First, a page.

How is silicosis diagnosed?
Your GP will ask you questions about your symptoms, including your occupation and how long you have been exposed to silica dust. Your GP will also listen to and examine your lungs. Tests that may be done include:
If you have silicosis, you may be referred to a lung specialist doctor for follow-ups.
How is silicosis treated?
There is no cure for silicosis. Treatment aims to relieve your symptoms and check your progression. If you are still exposed to silica dust, your GP or lung specialist doctor will advise you to stop any further exposure.
How can I care for myself with silicosis?
If you have silicosis, your lungs are already damaged. There are self-care measures to protect your lungs from further damage, including:
- stopping smoking
- stopping further exposure to silica dust even if that means you have to stop working (you may be eligible for a benefit)
- having annual flu vaccinations and the pneumococcal vaccination
- staying active at a level you can manage – a physiotherapist can help you with the right exercises for you
- seeing your GP or doctor if you have any signs of chest infection so you can be treated, eg, fever, shortness of breath, chest pain or cough.
How can I prevent silicosis?
Having enough protection from silica dust is the best way to prevent silicosis. Employers in any industry involved in working with silica need to review their business and complete a risk assessment for silica exposure for their workers. Read more about silica dust in the workplace guide for employers.
Generally, things that you can do as an employee if you are exposed to silica dust in your workplace include:
- wearing and using personal protective equipment (PPE) correctly – talk to your employer if you need training on how to use a PPE in a correct way
- not bringing dust-covered work clothes home – leave them at your workplace to be cleaned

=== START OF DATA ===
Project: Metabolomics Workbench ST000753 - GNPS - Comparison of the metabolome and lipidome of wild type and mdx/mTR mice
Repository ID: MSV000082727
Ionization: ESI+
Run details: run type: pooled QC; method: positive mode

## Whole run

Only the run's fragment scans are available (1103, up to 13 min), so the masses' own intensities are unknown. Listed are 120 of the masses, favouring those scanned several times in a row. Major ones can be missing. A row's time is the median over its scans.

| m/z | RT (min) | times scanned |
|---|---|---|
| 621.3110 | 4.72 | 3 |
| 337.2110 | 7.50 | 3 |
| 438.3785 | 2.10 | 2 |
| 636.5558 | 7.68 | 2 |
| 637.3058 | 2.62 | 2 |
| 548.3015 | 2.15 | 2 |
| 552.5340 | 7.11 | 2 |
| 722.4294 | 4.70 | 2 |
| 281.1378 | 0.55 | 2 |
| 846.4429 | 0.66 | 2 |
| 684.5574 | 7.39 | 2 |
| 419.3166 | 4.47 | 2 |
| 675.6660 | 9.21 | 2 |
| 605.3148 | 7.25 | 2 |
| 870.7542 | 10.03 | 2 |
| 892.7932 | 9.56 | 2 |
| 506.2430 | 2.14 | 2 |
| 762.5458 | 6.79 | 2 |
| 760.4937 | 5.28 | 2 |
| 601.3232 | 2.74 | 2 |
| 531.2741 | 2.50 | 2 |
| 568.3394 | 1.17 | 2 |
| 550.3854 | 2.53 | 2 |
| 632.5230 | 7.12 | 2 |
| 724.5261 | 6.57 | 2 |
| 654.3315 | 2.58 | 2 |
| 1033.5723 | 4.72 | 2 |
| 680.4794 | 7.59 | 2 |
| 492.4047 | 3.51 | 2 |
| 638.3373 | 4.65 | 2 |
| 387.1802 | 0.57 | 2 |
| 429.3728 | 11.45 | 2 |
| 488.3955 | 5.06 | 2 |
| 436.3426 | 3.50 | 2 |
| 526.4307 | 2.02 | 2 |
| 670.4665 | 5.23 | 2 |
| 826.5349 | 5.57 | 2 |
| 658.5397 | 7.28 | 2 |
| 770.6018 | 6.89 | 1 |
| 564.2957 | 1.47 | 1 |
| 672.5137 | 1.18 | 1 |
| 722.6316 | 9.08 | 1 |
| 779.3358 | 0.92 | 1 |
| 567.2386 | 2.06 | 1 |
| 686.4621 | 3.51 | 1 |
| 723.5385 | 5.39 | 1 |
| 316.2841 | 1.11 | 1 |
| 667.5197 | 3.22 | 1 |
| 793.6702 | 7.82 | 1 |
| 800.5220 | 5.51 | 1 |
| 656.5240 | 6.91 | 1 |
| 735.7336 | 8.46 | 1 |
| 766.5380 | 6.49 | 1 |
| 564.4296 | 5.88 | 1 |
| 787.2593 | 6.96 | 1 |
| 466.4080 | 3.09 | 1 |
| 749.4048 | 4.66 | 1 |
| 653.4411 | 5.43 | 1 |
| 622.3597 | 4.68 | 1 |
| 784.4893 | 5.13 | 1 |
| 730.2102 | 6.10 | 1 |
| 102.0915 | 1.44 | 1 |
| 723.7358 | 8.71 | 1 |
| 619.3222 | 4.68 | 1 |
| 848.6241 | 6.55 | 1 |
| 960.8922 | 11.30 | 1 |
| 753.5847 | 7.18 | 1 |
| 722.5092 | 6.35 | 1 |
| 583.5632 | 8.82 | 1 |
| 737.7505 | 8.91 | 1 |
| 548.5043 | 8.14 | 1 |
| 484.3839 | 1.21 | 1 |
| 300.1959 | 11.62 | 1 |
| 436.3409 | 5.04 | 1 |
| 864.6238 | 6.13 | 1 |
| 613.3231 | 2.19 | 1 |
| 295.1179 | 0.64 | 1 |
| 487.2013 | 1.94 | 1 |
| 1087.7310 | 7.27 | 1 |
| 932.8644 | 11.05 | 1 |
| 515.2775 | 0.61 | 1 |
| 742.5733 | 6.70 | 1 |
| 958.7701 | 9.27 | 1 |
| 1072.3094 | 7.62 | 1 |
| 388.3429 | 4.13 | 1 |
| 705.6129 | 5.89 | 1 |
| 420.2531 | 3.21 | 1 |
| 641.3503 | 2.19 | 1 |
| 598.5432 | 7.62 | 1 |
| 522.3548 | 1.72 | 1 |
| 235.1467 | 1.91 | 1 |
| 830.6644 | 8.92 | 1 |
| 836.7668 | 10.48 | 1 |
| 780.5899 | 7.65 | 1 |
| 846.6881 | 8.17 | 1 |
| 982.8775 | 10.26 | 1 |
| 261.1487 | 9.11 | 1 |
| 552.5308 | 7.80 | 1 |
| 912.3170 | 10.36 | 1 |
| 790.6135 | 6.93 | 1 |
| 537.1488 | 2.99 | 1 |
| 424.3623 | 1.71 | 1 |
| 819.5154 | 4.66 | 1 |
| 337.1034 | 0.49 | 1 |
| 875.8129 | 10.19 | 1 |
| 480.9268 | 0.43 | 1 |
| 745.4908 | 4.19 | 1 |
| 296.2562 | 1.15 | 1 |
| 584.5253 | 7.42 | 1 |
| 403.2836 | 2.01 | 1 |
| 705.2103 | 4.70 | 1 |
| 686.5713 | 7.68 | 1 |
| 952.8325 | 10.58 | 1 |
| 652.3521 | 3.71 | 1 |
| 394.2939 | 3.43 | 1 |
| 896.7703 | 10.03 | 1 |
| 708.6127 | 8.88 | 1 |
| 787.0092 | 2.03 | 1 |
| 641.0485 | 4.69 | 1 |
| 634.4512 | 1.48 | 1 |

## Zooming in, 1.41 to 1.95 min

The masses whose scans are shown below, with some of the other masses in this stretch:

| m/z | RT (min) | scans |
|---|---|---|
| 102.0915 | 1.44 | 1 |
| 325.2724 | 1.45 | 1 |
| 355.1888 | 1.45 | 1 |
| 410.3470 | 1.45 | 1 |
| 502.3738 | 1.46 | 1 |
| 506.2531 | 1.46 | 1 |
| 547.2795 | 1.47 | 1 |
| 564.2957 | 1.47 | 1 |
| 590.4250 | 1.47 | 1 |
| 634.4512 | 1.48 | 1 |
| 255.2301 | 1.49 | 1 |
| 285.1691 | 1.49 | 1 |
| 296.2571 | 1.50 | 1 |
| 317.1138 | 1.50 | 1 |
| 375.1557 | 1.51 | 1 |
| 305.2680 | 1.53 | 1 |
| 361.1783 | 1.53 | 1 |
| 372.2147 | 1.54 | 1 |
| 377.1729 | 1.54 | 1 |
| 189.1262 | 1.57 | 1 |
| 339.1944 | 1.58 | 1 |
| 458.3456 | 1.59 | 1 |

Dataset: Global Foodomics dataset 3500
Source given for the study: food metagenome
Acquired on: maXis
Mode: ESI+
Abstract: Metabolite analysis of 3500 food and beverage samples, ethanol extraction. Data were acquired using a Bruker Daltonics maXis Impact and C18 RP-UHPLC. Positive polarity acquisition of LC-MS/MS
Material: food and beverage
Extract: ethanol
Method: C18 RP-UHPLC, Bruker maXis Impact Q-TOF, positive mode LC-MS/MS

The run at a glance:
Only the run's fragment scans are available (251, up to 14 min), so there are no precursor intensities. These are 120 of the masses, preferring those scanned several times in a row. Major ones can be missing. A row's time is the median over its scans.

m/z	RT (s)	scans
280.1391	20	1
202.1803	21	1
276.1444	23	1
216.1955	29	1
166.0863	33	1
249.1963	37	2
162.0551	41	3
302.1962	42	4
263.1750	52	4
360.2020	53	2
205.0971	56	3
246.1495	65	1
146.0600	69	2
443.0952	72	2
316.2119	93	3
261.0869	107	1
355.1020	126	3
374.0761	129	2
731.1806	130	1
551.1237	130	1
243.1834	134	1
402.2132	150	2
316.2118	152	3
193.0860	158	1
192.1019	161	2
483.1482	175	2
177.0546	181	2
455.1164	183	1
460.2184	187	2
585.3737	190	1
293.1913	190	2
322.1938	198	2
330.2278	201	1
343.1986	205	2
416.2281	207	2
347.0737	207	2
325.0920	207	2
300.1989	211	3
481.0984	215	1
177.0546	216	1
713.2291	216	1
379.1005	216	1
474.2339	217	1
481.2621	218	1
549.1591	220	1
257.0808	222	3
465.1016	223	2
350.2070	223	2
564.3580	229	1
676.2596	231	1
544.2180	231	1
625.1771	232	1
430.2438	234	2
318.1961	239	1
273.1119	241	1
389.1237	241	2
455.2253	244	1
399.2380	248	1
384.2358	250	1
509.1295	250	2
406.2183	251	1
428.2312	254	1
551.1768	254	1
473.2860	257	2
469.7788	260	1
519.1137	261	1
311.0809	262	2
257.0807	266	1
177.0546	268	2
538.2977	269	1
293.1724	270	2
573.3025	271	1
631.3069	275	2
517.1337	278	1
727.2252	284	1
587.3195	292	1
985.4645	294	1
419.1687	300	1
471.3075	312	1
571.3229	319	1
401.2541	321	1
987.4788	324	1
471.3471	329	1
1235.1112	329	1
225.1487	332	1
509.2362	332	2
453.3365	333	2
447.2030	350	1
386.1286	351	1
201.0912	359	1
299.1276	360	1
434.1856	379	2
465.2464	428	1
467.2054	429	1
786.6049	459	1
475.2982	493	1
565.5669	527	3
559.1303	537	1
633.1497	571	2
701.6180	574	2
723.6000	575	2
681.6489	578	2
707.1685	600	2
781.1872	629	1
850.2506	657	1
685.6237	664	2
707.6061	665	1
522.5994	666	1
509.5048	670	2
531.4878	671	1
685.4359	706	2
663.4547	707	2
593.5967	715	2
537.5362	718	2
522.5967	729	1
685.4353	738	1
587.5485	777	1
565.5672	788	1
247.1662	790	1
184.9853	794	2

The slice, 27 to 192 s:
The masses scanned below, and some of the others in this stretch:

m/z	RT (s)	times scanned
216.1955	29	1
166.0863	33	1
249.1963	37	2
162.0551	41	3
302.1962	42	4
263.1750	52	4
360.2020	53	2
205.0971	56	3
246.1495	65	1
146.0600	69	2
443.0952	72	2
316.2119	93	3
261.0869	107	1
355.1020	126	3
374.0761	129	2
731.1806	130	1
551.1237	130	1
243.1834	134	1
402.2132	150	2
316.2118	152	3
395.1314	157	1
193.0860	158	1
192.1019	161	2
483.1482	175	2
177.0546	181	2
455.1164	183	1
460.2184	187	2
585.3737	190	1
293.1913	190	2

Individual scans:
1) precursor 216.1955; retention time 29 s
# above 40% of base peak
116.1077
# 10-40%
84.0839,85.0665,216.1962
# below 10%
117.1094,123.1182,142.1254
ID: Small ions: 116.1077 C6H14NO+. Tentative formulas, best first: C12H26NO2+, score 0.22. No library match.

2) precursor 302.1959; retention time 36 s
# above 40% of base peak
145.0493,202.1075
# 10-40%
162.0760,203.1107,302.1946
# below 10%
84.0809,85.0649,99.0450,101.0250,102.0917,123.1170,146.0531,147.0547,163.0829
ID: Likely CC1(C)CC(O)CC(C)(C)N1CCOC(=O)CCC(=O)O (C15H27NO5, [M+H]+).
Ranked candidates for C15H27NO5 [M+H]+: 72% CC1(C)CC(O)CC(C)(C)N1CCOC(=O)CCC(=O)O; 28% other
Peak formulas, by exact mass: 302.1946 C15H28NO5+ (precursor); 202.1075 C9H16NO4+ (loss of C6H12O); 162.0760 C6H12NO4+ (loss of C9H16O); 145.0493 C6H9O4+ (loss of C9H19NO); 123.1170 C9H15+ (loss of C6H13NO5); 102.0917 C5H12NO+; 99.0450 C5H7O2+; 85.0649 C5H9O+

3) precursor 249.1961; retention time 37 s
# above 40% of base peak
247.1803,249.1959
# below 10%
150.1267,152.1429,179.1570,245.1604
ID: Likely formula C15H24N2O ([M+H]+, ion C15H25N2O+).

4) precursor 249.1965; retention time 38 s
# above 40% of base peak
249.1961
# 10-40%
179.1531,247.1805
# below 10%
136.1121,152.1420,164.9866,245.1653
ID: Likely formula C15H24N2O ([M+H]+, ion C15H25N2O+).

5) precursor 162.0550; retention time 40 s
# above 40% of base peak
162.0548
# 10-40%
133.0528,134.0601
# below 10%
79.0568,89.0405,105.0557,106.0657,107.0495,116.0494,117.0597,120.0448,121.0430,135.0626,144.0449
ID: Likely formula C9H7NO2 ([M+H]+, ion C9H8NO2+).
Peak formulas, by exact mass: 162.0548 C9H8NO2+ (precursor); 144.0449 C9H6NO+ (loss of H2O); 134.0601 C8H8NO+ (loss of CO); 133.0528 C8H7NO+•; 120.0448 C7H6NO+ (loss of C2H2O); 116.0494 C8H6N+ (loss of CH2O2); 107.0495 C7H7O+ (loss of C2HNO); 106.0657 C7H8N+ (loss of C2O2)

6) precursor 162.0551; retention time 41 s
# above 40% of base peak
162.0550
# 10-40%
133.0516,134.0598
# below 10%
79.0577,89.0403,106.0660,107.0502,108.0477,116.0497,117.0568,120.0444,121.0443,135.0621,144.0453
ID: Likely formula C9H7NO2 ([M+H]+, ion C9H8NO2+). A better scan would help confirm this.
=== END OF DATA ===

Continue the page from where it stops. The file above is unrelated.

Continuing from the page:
- washing your hands before eating, drinking, smoking and leaving work at the end of the day.
What support is available with silicosis?
Talk to your GP or Work and Income NZ to find out options and benefits if you have to stop work. In addition, Worksafe NZ is a New Zealand-based organisation that provides general information and resources regarding workplace health and safety. You can also make claims in relation to work-related health problems through ACC NZ, with a range of possible benefits and support.
Silicosis HealthInfo Canterbury, NZ
Silica dust in the workplace WorkSafe, NZ
Accelerated silicosis WorkSafe, NZ
Accelerated silicosis Ministry of Health, NZ
What you need to know about accelerated silicosis Ministry of Health, NZ
Silicosis NHS, UK
- Silica exposure Auckland Regional HealthPathways, NZ, 2020
- Silica exposure Canterbury Regional HealthPathways, NZ, 2020
- Accelerated silicosis overview The Royal Australasian College of Physicians, 2020
- Accelerated silicosis assessment pathway Ministry of Health, NZ, 202
|Dr Helen Kenealy is a geriatrician and general physician working at Counties Manukau DHB. She has a broad range of interests and has worked in a variety of settings including inpatient rehabilitation, orthogeriatric and community geriatrics.|